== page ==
How To Nonzero Return from SendMessage() with HWND_BROADCAST


The SendMessage() function calls the window procedure for the specified window and does not return until that window has processed the message and returned a value. Applications can send messages to all top-level windows in the system by specifying HWND_BROADCAST as the first parameter to the SendMessage() function. In doing so, however, applications lose access to the return values resulting from the SendMessage() call to each of the top-level windows.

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When a call to SendMessage() is made, the value returned by the window procedure that processed the message is the same value returned from the SendMessage() call.

Among other things, SendMessage() determines whether the first parameter is HWND_BROADCAST (defined as -1 in WINDOWS.H). If HWND_BROADCAST is the first parameter, SendMessage enumerates all top-level windows in the system and sends the message to all these windows. Because this one call to SendMessage() internally translates to a number of SendMessage() calls to the top-level windows, and because SendMessage() can return only one value, Windows ignores the individual return values from each of the top-level window procedures, and just returns a nonzero value to the application that broadcast the message. Thus, applications that want to broadcast a message to all top-level windows, and at the same time expect a return value from each SendMessage() call, should not specify HWND_BROADCAST as the first parameter.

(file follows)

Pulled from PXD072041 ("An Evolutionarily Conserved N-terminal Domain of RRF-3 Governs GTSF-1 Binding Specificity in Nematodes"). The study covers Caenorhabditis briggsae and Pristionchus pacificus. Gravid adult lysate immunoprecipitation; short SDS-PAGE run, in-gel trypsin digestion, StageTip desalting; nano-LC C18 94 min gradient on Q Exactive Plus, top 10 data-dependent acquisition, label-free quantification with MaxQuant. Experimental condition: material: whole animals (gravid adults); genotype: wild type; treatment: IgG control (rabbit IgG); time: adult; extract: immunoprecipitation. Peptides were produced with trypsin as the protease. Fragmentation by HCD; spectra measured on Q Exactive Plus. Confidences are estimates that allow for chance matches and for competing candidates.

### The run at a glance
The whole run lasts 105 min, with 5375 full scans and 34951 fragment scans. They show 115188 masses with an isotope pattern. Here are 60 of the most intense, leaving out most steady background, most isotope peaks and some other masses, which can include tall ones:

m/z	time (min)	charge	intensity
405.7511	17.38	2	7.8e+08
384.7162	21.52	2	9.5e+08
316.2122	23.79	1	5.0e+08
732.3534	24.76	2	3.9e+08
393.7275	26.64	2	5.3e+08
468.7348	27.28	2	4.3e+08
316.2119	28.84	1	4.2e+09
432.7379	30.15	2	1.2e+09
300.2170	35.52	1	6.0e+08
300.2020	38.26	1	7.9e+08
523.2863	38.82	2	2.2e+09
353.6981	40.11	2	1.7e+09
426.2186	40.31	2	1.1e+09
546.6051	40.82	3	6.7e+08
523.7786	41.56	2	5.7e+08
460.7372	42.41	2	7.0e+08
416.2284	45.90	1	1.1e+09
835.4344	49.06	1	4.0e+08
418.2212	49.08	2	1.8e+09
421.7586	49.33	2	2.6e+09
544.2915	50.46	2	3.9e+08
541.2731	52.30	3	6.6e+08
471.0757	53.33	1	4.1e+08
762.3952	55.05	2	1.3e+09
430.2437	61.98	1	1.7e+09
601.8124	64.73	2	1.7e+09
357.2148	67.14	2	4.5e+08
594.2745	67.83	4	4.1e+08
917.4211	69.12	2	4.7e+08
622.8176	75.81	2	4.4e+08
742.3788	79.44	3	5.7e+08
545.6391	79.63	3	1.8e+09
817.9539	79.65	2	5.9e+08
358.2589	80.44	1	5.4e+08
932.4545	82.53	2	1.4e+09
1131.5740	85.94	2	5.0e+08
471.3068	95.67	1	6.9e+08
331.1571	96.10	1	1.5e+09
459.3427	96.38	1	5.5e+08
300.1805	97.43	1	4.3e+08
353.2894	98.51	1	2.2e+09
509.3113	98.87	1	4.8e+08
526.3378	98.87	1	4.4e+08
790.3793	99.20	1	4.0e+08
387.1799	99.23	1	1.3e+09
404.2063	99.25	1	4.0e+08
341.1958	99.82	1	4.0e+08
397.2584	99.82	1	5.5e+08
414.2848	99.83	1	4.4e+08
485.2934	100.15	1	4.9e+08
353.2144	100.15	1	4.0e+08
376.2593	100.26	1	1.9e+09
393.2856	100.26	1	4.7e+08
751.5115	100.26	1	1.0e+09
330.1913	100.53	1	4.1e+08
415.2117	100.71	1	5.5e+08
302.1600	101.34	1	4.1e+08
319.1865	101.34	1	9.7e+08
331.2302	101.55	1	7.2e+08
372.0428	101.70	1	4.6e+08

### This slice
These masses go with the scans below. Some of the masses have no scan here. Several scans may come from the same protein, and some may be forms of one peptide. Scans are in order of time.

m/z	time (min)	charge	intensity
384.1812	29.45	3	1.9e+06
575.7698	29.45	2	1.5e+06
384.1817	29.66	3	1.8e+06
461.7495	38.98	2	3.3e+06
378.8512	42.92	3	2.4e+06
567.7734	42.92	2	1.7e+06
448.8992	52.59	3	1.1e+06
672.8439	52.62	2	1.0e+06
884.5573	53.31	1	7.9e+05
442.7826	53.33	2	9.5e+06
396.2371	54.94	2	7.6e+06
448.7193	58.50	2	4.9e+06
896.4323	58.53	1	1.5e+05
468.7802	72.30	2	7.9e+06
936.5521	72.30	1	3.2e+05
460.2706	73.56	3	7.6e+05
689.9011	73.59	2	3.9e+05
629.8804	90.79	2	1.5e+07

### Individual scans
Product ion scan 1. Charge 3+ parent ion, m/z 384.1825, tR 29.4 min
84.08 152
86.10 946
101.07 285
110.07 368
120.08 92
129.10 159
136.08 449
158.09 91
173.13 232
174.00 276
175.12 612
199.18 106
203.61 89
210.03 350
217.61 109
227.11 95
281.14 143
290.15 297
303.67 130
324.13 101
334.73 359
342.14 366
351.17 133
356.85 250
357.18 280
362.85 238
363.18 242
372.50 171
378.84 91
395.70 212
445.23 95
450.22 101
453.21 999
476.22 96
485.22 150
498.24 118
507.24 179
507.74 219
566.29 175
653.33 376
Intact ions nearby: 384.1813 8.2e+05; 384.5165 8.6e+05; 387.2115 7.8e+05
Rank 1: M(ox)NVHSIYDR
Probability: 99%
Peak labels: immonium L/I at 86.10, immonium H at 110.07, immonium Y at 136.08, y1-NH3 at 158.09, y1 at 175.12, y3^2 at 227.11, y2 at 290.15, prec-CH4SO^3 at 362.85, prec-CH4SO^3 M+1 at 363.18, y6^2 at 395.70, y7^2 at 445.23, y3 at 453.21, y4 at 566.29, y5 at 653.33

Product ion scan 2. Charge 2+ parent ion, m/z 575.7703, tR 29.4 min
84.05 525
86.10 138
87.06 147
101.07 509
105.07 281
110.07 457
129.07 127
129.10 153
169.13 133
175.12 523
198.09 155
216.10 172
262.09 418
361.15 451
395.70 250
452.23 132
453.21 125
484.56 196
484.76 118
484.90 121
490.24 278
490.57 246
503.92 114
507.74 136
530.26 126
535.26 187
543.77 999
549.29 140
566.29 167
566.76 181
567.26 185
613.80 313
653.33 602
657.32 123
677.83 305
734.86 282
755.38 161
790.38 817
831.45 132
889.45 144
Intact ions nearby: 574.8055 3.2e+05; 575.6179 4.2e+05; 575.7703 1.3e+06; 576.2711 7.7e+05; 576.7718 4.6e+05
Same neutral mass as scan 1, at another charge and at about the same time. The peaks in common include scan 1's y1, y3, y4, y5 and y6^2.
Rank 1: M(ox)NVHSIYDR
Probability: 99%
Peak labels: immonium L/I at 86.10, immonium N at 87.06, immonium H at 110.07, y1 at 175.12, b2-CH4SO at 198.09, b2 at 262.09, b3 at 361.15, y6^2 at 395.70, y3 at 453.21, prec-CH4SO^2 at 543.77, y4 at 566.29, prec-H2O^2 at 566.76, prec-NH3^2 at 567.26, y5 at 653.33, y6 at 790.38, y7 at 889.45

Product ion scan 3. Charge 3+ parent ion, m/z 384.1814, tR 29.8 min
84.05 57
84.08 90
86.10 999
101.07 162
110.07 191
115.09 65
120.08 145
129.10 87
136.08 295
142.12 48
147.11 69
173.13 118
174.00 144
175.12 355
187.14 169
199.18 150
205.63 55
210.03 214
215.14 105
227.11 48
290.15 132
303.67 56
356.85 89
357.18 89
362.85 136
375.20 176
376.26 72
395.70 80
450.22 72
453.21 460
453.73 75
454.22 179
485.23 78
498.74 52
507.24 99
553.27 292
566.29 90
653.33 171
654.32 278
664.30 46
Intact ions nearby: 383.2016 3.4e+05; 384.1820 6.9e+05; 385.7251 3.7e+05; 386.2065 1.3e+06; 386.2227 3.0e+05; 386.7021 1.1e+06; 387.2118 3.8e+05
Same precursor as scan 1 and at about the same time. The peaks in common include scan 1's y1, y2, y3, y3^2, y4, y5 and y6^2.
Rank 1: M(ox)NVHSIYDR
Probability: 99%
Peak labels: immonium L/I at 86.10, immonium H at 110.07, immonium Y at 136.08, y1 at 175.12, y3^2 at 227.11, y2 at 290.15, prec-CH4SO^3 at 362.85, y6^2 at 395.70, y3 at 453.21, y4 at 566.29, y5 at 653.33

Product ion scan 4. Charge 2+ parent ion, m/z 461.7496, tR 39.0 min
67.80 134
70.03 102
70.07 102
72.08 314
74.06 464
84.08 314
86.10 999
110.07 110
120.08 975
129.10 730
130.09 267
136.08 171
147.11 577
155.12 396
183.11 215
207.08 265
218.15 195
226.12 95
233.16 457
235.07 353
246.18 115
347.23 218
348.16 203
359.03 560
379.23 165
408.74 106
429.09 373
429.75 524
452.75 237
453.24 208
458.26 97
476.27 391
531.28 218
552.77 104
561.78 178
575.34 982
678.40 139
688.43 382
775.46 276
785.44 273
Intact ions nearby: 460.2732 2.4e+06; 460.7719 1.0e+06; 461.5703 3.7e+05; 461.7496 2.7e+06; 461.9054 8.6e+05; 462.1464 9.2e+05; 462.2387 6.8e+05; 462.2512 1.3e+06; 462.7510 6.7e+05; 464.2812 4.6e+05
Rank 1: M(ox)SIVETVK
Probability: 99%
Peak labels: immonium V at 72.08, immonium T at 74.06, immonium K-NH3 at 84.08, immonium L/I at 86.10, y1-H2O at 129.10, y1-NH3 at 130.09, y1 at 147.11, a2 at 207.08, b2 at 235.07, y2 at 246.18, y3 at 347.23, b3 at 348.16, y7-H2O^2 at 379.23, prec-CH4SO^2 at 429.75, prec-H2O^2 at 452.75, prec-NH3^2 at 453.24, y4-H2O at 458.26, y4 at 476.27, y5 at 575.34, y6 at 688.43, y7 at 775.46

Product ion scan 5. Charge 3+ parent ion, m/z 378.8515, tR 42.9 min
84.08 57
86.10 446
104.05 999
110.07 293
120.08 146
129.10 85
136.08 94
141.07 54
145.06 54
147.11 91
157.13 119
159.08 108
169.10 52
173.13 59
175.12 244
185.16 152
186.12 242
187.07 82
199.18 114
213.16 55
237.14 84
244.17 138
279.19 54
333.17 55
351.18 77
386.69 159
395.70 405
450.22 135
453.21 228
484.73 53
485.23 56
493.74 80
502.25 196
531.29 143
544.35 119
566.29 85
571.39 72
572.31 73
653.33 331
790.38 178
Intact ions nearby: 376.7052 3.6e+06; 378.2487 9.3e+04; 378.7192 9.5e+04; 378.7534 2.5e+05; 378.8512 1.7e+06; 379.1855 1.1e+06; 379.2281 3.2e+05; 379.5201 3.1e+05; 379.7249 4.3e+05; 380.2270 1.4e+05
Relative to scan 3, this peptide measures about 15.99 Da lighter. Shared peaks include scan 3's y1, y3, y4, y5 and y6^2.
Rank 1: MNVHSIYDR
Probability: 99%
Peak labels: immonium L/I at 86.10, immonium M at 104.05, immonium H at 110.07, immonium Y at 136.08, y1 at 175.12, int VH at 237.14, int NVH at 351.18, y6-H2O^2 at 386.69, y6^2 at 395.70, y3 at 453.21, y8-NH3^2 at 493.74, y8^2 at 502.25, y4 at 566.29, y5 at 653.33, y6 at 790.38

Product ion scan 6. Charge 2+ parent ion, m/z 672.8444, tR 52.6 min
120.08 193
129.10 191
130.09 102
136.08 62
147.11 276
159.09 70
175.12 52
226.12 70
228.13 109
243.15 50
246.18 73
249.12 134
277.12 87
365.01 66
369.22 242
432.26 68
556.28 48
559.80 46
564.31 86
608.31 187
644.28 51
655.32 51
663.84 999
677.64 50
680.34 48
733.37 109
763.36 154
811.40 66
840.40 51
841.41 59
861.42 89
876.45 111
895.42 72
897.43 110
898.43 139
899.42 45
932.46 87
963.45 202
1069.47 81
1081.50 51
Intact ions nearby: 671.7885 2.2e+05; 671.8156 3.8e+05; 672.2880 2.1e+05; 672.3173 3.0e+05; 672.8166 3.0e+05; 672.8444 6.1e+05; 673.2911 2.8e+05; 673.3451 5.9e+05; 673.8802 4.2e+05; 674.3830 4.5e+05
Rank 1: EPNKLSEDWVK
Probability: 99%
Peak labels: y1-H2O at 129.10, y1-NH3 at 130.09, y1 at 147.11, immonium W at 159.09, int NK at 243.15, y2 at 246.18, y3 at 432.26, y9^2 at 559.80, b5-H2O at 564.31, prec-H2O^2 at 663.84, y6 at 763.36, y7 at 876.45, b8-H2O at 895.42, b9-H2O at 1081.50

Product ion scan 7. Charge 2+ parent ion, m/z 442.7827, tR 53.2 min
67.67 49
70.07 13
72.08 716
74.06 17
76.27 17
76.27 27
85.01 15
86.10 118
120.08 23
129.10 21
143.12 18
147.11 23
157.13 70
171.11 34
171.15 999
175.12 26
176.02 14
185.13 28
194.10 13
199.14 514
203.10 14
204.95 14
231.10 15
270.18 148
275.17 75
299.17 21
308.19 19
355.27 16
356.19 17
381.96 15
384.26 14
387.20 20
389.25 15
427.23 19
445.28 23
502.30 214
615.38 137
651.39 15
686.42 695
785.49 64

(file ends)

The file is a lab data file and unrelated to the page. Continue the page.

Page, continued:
There are a couple of ways to access the correct return value from messages sent to more than one window at a time:

  • If the broadcasted message is a user-defined message, and only a few other applications respond to this message, then those applications that trap the broadcasted message must return the result by sending back another message to the application that broadcast the message. The return value can be encoded into the message's lParam.
  • If the application does not have control over which application(s) will respond to the message, and it still expects a return value, then the application must enumerate all the windows in the system using EnumWindows() function, and send the message separately to each window it obtained in the enumeration callback function.

ID članka: 102588 – Zadnji pregled: 22. apr. 2009 – Revizija: 1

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